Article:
In the last four years, the UX design team, in collaboration with the Product owners and Engineers, explored three different team structures. We tried the embedded team structure, centralized and a hybrid of the two. Currently, the UX team is involved in all stages of product development, from strategy to delivery.
My exploration of Agile methodologies began in 2014 when I joined Studyportals as a UX designer and the first Scrum master. In collaboration with the Engineering leadership and the teams, we established a Spotify-like organisation inspired by the Spotify culture videos (Part 1 and Part 2). I described part of that setup in the presentation at UX Camp NL in 2016. Since then, we evolved our processes and structure to place UX more strategically.
While leading the UXD team, some of the changes were initiated by me, my design and product colleagues, retrospective feedback from the team or the company structure changes.
Studyportals is a leading education choice platform visited by over 44M visitors in 2020 alone. The platform lists over 160K courses from more than 5K educational institutes on six portals like Mastersportal, Bachelorsportal, PhDportal.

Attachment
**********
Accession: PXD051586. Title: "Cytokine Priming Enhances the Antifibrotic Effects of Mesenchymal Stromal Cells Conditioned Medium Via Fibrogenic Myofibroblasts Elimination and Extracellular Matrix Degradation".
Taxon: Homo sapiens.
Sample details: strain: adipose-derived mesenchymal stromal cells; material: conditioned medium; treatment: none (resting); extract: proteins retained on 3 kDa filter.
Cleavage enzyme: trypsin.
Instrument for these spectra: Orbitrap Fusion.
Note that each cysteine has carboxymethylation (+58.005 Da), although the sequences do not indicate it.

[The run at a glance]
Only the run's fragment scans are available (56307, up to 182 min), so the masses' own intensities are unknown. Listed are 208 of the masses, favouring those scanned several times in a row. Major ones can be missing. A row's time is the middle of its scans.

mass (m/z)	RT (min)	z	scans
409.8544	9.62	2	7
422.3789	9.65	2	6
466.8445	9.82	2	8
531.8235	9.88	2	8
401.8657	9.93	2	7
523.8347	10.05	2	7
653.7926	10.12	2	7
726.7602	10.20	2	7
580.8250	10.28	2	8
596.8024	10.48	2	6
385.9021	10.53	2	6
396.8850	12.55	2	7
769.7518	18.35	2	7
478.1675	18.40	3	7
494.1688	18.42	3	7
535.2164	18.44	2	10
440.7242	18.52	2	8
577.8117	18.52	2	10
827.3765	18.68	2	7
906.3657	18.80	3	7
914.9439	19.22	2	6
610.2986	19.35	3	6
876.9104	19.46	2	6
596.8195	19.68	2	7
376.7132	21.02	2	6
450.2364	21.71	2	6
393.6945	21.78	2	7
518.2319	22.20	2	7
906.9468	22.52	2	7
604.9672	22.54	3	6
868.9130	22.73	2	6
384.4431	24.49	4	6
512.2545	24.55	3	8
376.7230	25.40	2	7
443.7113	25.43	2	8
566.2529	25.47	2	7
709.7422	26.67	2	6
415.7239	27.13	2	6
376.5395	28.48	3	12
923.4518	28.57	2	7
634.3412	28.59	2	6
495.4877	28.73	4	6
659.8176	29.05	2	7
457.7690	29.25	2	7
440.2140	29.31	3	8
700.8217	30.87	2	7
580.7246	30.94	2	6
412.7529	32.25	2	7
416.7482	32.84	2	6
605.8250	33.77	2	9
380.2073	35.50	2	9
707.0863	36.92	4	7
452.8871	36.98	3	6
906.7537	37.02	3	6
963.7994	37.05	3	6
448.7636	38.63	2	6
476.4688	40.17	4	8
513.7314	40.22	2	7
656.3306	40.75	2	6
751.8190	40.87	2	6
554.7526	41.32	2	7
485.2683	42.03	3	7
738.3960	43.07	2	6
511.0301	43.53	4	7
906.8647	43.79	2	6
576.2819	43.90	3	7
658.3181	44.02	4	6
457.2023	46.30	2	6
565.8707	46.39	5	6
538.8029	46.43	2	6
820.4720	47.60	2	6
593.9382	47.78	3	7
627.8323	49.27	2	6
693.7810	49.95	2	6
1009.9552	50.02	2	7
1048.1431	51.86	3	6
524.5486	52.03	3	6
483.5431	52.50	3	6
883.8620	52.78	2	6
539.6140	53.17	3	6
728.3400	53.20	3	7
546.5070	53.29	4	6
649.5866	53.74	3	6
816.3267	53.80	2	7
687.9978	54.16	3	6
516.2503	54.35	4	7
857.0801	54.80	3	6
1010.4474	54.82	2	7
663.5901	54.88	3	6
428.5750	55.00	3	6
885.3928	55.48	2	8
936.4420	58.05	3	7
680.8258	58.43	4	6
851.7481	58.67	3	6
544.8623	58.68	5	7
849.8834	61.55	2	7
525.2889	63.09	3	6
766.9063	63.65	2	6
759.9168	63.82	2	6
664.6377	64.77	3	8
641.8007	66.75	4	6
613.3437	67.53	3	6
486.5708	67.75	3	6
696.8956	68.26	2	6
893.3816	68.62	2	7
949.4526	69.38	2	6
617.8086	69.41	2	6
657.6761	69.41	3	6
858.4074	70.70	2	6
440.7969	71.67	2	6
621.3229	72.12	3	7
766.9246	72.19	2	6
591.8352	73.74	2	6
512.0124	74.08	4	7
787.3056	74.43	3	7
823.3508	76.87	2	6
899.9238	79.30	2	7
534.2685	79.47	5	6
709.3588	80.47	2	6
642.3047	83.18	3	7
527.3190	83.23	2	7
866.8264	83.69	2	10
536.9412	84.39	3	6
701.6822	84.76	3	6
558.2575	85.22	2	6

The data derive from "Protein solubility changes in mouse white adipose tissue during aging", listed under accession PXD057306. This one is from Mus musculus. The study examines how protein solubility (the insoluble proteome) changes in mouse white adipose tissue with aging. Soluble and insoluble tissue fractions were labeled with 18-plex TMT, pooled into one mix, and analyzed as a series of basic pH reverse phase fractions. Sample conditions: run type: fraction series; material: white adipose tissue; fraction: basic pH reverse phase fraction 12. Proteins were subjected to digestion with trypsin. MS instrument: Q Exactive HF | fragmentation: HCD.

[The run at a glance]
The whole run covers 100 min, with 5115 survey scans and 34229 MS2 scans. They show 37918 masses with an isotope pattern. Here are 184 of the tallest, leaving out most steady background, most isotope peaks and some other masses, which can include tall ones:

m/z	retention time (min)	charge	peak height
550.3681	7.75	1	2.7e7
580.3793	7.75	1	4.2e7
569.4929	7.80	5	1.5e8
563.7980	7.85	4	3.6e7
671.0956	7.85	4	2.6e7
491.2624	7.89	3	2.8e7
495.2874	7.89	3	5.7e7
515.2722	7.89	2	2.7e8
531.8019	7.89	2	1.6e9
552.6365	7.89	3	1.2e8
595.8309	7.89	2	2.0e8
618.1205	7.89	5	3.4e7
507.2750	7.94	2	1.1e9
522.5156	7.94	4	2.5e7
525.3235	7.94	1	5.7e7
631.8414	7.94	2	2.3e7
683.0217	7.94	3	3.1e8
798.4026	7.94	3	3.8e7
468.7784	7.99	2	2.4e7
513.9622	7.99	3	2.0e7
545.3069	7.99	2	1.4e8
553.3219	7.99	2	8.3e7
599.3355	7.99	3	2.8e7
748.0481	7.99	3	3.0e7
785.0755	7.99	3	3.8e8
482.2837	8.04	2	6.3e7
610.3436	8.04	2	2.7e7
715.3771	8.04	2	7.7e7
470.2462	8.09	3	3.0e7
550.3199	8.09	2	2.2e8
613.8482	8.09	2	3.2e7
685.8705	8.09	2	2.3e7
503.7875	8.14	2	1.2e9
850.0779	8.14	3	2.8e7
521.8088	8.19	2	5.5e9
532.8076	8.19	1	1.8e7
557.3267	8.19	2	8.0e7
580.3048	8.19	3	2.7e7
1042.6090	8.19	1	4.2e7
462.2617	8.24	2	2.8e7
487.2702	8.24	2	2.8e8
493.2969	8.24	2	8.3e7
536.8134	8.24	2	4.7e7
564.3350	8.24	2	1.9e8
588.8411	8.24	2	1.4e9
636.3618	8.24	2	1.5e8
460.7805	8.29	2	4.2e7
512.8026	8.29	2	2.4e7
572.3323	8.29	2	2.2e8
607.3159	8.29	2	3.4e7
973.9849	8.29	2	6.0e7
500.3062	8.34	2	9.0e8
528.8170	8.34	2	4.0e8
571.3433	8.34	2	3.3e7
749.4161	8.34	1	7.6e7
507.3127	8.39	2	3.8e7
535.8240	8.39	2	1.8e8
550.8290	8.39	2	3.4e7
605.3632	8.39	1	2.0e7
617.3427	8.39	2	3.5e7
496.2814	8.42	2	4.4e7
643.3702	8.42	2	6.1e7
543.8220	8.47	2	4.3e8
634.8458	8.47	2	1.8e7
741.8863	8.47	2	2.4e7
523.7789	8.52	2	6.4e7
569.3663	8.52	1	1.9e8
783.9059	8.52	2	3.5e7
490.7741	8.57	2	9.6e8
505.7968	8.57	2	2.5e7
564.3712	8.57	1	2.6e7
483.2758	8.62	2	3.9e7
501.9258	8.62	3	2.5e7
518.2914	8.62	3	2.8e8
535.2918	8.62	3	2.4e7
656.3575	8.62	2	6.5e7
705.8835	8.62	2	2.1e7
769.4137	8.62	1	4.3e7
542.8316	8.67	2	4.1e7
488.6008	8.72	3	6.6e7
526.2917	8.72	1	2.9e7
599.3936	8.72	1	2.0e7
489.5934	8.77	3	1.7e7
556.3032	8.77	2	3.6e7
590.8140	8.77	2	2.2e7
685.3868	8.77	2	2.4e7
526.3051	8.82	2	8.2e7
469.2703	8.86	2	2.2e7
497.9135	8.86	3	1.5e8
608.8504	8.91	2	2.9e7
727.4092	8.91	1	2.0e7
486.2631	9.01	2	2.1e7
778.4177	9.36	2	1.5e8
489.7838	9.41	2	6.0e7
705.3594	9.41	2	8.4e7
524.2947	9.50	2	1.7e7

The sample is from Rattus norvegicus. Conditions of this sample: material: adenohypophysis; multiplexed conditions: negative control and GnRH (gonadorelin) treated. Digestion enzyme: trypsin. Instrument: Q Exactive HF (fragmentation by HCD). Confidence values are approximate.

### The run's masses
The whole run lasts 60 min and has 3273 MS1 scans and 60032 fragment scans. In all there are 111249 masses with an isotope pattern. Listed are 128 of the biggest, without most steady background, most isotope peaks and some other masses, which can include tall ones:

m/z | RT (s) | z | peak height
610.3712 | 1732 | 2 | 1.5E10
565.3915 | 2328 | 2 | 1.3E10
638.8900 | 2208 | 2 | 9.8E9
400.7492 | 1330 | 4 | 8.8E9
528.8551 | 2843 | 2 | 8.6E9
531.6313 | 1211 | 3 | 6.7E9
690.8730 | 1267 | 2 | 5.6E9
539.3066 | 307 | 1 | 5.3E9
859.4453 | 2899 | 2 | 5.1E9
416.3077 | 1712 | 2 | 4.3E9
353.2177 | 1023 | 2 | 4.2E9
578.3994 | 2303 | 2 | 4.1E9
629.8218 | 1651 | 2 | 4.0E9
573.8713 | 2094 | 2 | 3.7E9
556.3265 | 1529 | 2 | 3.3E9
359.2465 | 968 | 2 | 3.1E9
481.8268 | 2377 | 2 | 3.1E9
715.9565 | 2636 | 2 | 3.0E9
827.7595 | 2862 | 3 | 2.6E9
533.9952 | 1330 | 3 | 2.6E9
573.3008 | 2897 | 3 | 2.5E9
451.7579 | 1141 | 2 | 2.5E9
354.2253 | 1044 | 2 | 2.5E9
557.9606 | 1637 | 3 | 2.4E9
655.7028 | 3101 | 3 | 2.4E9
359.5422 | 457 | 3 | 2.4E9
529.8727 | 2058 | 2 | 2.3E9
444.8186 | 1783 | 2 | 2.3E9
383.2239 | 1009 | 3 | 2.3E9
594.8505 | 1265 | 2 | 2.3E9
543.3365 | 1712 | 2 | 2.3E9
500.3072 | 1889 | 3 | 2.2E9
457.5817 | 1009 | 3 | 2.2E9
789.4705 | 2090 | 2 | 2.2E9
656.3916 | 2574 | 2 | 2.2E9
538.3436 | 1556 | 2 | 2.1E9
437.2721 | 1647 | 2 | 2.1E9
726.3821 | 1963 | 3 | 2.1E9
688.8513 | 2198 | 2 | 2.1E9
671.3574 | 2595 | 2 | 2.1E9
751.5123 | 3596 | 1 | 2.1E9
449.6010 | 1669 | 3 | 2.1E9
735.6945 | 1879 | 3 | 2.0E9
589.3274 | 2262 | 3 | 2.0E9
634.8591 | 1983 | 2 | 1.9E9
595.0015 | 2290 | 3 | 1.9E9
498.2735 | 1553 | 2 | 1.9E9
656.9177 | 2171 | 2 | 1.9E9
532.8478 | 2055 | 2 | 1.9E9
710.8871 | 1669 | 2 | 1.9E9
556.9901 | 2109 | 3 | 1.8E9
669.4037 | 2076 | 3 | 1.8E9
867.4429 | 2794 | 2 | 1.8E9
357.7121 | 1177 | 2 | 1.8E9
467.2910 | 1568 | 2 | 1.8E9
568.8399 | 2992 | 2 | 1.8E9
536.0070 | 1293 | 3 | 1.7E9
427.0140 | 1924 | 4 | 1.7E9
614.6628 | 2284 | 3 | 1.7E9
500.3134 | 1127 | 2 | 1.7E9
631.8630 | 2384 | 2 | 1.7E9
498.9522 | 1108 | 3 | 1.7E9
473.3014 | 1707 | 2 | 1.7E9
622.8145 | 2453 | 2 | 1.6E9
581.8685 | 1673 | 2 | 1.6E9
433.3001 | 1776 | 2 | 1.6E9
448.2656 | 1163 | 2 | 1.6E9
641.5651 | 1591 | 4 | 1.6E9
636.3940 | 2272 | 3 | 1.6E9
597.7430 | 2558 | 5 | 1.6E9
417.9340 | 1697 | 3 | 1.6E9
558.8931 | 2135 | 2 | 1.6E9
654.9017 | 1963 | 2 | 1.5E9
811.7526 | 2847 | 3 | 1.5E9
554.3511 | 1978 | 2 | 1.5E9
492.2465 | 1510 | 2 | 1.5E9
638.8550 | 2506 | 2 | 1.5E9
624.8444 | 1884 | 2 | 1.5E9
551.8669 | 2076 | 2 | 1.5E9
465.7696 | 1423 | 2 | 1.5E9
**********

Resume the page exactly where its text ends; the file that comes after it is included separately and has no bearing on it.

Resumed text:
Studyportal's mission is to make sure that no student would miss out on an education opportunity due to a lack of information. Studyportals helped at least 485 000 students to find their education.
The rapid growth of the Engineering and UXD teams posed a range of challenges. The biggest one was to be ahead of the development teams when it comes to user research. We already ran bi-weekly user tests. Mainly we tested what was already released, which lead to potentially developing features our visitors don't need.
Below you can see a simplified user research flow we had at the time with an approximate sample sizes guidance for each research method.
To ensure all the teams understand our users, every product team got a UX designer. That helped to grow the design maturity of Studyportals and the autonomy of the product teams. However, having designers in the different teams had some shortcomings:
- The quality and consistency of the product suffered.
- Fewer opportunities to specialize in the different areas of UX.
- Less diversity of the projects for each designer.
We wanted to reduce the shortcomings of the embedded structure and find a way to be involved in the product strategy.
The five behaviours of a cohesive team
To define the next step for the team, we did a team assessment based on the book ‘The Five Dysfunctions of a Team’ written by Patrick Lencioni.
Every designer independently ranked 38 statements about our team on a scale from 1 to 5. On the graph below, you can see that we scored quite well overall, but the Accountability behaviour had some room for improvement. This behaviour is typically the most complicated to master, and the fact that all designers were distributed in separate teams gave us fewer opportunities to challenge each other.